“I have learned to be content whatever the circumstance.” Philippians 4:11
Paul, while being denied every comfort, wrote the above statement from a dark prison cell.
A story is told of a king who went to his garden one morning, only to find everything withered and dying. He asked the oak tree that stood near the gate what the trouble was. The oak said it was tired of life and determined to die because it was tall and beautiful like the pine tree. The pine was troubled because it could not bear grapes like the grapevine. The grapevine was determined to throw away its life because it could not stand erect and produce fruit as large as peaches. The geranium was fretting because it was not tall and fragrant like the lilac.
And so it went throughout the garden. Yet coming to a violet, the king found its face as bright and happy as ever and said, “Well violet, I’m glad to find one brave little flower in the midst of this discouragement. You don’t seem to be the least disheartened.”
The violet replied, “No, I’m not. I know I’m small, yet I thought if you wanted an oak or pine, you would have planted one. Since I knew you wanted a violet, I’m determined to be the best little violet I can be.”
Others may do a greater work,
But you have your part to do;
And no one in call God’s family,
Can do it as well as you.
People who are God’s without reservation “have learned to be content whatever the circumstance.” His will becomes their will, and they desire to do for Him whatever He desires them to do. They strip themselves of everything, and in their nakedness find everything restored a hundred fold.
Now I know what you are thinking, “Does this girl write any of her own material?” Yes, I do. But more often than not, what I write about is inspired by something else I have read. Thus, I feel obligated to share with you what stirred me to write the things that I do. That being said…
I have a love-hate relationship with “contentment.” I love the idea. I aspire to be content in almost all areas of my life. I want to be content in my place at work, where I live, my relationships, and who I am. I’m not like everyone else. In fact, like the story, I am like no one else at all. But often times, I like oak and pine tree, wish to be another version of a Compassion employee, a female, a friend, or to have another talent of gift set. Like the grapevine, I sometimes wished I produced a different kind of fruit.
You know the saying “Jack of all trades and master of none”? I think I personify that pretty well. There are days when I find it encouraging. Sometimes I like the idea that I can do many things fairly well; I’m diversified, malleable, and equally as excited about this thing as that thing. However, the older I get and the more I find myself in the world of adulthood and business, I wish that I were brilliant in a very specific, useful, and extraordinary way. I wish that I was talented or gifted in such a way that made me renowned, important, respected, and sought after. I understand that this perhaps is not the most holy or humble desire. I’m not proud to admit it either…I’m just saying.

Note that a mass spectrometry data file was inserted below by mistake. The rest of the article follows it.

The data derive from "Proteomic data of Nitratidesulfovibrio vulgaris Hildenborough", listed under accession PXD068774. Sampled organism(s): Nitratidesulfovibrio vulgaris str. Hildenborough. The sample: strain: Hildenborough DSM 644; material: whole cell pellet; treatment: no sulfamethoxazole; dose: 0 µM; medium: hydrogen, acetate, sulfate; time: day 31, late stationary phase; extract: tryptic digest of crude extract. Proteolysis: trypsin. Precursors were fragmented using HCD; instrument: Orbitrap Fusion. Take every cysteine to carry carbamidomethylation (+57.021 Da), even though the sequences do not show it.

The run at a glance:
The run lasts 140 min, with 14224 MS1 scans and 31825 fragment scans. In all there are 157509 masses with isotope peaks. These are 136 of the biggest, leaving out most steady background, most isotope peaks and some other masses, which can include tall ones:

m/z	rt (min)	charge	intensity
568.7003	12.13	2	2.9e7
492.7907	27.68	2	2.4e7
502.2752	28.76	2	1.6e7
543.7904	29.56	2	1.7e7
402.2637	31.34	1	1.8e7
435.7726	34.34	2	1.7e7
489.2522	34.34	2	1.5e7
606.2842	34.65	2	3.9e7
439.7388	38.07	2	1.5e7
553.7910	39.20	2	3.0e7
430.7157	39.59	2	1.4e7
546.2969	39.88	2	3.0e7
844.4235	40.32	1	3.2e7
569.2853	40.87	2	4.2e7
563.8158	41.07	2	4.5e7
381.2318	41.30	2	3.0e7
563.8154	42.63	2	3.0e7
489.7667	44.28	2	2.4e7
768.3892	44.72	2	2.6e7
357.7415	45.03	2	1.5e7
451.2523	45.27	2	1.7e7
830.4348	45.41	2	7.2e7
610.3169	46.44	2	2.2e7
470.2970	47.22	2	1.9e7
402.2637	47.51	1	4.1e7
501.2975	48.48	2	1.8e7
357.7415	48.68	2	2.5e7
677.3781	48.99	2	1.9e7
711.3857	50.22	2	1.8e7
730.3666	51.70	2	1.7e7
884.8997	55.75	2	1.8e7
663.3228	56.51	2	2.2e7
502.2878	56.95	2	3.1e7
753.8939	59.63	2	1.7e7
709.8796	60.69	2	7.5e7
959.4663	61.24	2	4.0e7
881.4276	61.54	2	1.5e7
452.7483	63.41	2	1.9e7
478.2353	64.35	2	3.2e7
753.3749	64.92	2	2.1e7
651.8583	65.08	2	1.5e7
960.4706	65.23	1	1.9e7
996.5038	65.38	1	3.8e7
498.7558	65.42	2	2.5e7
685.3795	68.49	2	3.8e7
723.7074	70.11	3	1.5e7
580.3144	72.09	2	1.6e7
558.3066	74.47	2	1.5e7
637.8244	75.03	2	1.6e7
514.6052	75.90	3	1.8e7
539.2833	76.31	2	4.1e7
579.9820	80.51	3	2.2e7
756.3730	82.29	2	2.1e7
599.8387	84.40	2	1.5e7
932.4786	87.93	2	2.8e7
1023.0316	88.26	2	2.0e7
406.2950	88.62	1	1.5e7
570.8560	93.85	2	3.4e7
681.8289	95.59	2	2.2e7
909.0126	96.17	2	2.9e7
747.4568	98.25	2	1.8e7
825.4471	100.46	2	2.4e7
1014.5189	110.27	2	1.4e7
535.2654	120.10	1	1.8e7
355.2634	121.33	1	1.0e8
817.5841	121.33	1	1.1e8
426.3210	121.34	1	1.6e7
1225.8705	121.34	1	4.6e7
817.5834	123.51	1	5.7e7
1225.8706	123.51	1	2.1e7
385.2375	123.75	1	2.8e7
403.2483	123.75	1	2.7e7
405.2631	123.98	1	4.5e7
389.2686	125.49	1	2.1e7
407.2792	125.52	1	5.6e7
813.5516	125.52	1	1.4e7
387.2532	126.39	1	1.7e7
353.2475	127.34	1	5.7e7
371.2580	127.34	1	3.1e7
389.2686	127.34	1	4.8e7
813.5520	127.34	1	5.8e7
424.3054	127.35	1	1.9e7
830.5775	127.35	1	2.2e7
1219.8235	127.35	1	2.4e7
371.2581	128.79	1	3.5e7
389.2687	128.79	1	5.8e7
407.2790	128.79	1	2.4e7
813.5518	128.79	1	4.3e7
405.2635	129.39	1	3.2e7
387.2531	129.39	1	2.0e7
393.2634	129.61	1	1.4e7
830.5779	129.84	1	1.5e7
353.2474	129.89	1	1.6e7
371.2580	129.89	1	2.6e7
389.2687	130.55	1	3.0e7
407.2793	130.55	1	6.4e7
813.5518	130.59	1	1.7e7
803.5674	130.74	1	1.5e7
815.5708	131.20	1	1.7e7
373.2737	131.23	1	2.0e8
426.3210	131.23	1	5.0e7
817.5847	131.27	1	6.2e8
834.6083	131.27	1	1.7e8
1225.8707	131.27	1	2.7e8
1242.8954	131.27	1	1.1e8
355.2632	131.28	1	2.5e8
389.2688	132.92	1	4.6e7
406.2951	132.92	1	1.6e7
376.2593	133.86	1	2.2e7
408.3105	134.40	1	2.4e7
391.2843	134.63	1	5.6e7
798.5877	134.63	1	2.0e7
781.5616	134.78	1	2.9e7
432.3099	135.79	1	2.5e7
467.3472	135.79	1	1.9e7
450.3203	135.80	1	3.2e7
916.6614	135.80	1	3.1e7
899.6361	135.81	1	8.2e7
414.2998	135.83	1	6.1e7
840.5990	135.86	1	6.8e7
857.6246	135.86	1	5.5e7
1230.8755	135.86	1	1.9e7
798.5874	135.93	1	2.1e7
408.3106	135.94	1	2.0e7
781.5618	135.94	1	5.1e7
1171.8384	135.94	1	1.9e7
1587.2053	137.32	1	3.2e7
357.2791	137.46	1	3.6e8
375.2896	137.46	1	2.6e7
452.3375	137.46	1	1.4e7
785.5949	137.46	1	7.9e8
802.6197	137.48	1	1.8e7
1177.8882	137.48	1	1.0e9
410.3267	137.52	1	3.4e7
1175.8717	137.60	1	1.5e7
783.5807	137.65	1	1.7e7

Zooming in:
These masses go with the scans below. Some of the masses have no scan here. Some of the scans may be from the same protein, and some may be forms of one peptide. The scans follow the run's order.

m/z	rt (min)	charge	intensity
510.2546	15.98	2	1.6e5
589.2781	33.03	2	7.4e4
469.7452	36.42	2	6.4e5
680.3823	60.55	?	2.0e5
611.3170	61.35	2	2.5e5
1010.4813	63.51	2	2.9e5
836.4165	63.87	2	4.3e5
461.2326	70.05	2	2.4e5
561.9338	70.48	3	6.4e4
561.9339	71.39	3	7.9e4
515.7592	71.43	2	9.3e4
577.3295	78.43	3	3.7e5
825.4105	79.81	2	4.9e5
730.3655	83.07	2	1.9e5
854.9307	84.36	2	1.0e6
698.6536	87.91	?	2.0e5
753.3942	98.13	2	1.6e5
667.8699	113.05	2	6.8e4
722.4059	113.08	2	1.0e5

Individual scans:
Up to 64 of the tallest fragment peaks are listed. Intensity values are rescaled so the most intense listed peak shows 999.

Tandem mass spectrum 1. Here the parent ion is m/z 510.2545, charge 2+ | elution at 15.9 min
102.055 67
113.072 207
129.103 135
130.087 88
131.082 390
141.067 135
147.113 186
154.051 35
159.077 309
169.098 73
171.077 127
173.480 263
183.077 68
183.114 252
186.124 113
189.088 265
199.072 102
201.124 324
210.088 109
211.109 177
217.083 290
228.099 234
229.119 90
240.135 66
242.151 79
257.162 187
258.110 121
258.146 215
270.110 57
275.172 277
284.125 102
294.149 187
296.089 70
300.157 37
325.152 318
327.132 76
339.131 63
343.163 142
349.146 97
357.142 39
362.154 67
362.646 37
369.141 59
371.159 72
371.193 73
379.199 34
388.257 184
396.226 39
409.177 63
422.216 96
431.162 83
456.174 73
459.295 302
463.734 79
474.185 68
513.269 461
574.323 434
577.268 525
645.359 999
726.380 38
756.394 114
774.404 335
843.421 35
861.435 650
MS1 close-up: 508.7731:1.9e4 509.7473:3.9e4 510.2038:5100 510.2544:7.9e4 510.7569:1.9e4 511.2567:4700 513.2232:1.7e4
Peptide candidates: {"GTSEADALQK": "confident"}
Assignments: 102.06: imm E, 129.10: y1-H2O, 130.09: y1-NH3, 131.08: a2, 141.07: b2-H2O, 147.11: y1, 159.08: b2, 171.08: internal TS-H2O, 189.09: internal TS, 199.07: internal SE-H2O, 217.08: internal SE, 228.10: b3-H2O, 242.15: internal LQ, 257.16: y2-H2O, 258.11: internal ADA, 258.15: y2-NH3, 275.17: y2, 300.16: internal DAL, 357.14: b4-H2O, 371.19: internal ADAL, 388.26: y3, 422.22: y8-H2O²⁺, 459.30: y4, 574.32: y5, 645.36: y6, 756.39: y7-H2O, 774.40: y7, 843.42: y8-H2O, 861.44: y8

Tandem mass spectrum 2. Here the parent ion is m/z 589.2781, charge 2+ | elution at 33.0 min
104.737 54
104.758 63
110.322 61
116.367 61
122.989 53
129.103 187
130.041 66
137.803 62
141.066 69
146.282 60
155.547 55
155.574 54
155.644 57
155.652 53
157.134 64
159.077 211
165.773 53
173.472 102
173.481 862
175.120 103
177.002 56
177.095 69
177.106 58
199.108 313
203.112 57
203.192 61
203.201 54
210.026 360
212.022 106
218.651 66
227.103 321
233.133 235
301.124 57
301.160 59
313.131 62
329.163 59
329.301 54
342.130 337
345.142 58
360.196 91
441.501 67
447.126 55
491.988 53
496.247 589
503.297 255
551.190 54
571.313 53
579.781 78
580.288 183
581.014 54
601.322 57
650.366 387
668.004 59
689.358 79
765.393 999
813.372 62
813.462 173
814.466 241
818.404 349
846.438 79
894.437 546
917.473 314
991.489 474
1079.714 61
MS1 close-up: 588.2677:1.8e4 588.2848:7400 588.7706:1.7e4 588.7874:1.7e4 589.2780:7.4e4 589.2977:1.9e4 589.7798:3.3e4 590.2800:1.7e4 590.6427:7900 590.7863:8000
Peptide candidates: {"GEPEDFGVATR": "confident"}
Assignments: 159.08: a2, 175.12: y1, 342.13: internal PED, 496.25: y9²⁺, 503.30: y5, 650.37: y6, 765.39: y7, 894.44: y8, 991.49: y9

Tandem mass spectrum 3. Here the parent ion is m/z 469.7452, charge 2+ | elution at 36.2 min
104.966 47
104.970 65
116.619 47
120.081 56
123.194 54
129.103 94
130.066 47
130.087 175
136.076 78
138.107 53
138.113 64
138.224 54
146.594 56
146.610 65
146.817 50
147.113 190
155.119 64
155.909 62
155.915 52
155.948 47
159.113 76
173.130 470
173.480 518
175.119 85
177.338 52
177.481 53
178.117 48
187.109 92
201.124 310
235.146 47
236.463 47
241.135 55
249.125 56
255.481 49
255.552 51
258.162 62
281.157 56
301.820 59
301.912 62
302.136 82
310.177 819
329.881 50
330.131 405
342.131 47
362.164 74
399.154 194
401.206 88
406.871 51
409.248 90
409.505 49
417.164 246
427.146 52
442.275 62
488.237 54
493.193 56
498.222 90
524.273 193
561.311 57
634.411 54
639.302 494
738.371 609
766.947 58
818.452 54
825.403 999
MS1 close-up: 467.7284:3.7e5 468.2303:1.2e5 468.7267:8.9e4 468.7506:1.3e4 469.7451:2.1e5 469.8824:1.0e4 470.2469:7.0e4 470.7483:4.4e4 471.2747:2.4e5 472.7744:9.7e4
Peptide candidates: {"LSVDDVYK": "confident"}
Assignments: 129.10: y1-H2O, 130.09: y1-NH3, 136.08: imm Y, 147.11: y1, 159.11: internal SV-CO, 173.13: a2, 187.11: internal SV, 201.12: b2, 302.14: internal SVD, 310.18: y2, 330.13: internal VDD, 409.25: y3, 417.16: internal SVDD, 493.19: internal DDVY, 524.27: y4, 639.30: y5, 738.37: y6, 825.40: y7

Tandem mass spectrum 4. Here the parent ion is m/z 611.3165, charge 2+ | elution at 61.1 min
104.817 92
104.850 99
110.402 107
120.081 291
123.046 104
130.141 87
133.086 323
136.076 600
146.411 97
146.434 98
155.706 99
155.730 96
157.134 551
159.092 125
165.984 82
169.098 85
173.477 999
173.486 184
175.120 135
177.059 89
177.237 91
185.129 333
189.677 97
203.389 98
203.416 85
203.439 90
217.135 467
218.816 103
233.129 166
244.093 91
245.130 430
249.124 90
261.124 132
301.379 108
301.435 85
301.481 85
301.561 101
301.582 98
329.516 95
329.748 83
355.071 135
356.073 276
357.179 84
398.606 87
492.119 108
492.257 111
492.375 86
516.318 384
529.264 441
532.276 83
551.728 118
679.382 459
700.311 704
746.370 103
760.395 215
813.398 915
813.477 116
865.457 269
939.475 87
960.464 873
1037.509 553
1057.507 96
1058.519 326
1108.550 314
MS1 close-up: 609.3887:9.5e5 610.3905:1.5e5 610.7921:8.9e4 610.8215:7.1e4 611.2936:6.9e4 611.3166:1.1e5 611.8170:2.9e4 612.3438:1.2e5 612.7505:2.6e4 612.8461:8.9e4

Granted, I am still young. Perhaps the Lord is developing something in me now that will result in me being used in a big way in the future. Is it just me? Does not everyone want to be a hero in at least one chapter in their life? Does not everyone wish to be the person that has the right answer at just the right time? Not necessarily for personal glory, medals of honor, or 15 minutes on Fox News, but rather for a more tangible confirmation of their intrinsic value. God tells us over and over of our worth; of our inherent significance simply because He made us. We are priceless and purposed simply because we were born by His grace. While this is truth, I still, in my flesh, want to taste it.
It is this discontentment within me that I am disgusted by and I’ll tell you why. It is entirely possible that I will never be known by the masses for anything that I have ever said or accomplished. It is likely that the only people I may impact will not remember my name. My mailman knows my name but not my heart. My co-workers know my principle responsibilities while I’m at the office but they don’t know who or what I am beyond our building walls. If I don’t get married, no one may ever know my thoughts or suspect my fears by simply looking into my eyes or holding my hand. I may, just maybe, leave this earth completely undiscovered.
More tragic than that is this: being so self-involved in my own popularity, being so consumed with my future glory; being so nearsighted that I miss even the smallest opportunity to love my neighbor, to serve the stranger on the corner of the street, to simply sit in the stillness and majesty of a mountain range and realize how little I really am. I fear that my selfish discontentment with whatever my current circumstance, will blind my eyes and distract my heart to the beauty, freedom, and joy of living beyond myself.
This leads, ultimately, to the kind of discontentment that I want to bear; the kind of discontentment that I pray for. I never want to be content in my current spiritual standing. I don’t want to fall prey to the allusion that I have figured it all out, that I have nothing more to learn, and that I can coast into heaven on my accrued spirituality. I pray that I never grow so comfortable, so complacent in my walk, that I simply stop seeking to grow and realize the Lord in a new way. I pray the same for you dear reader.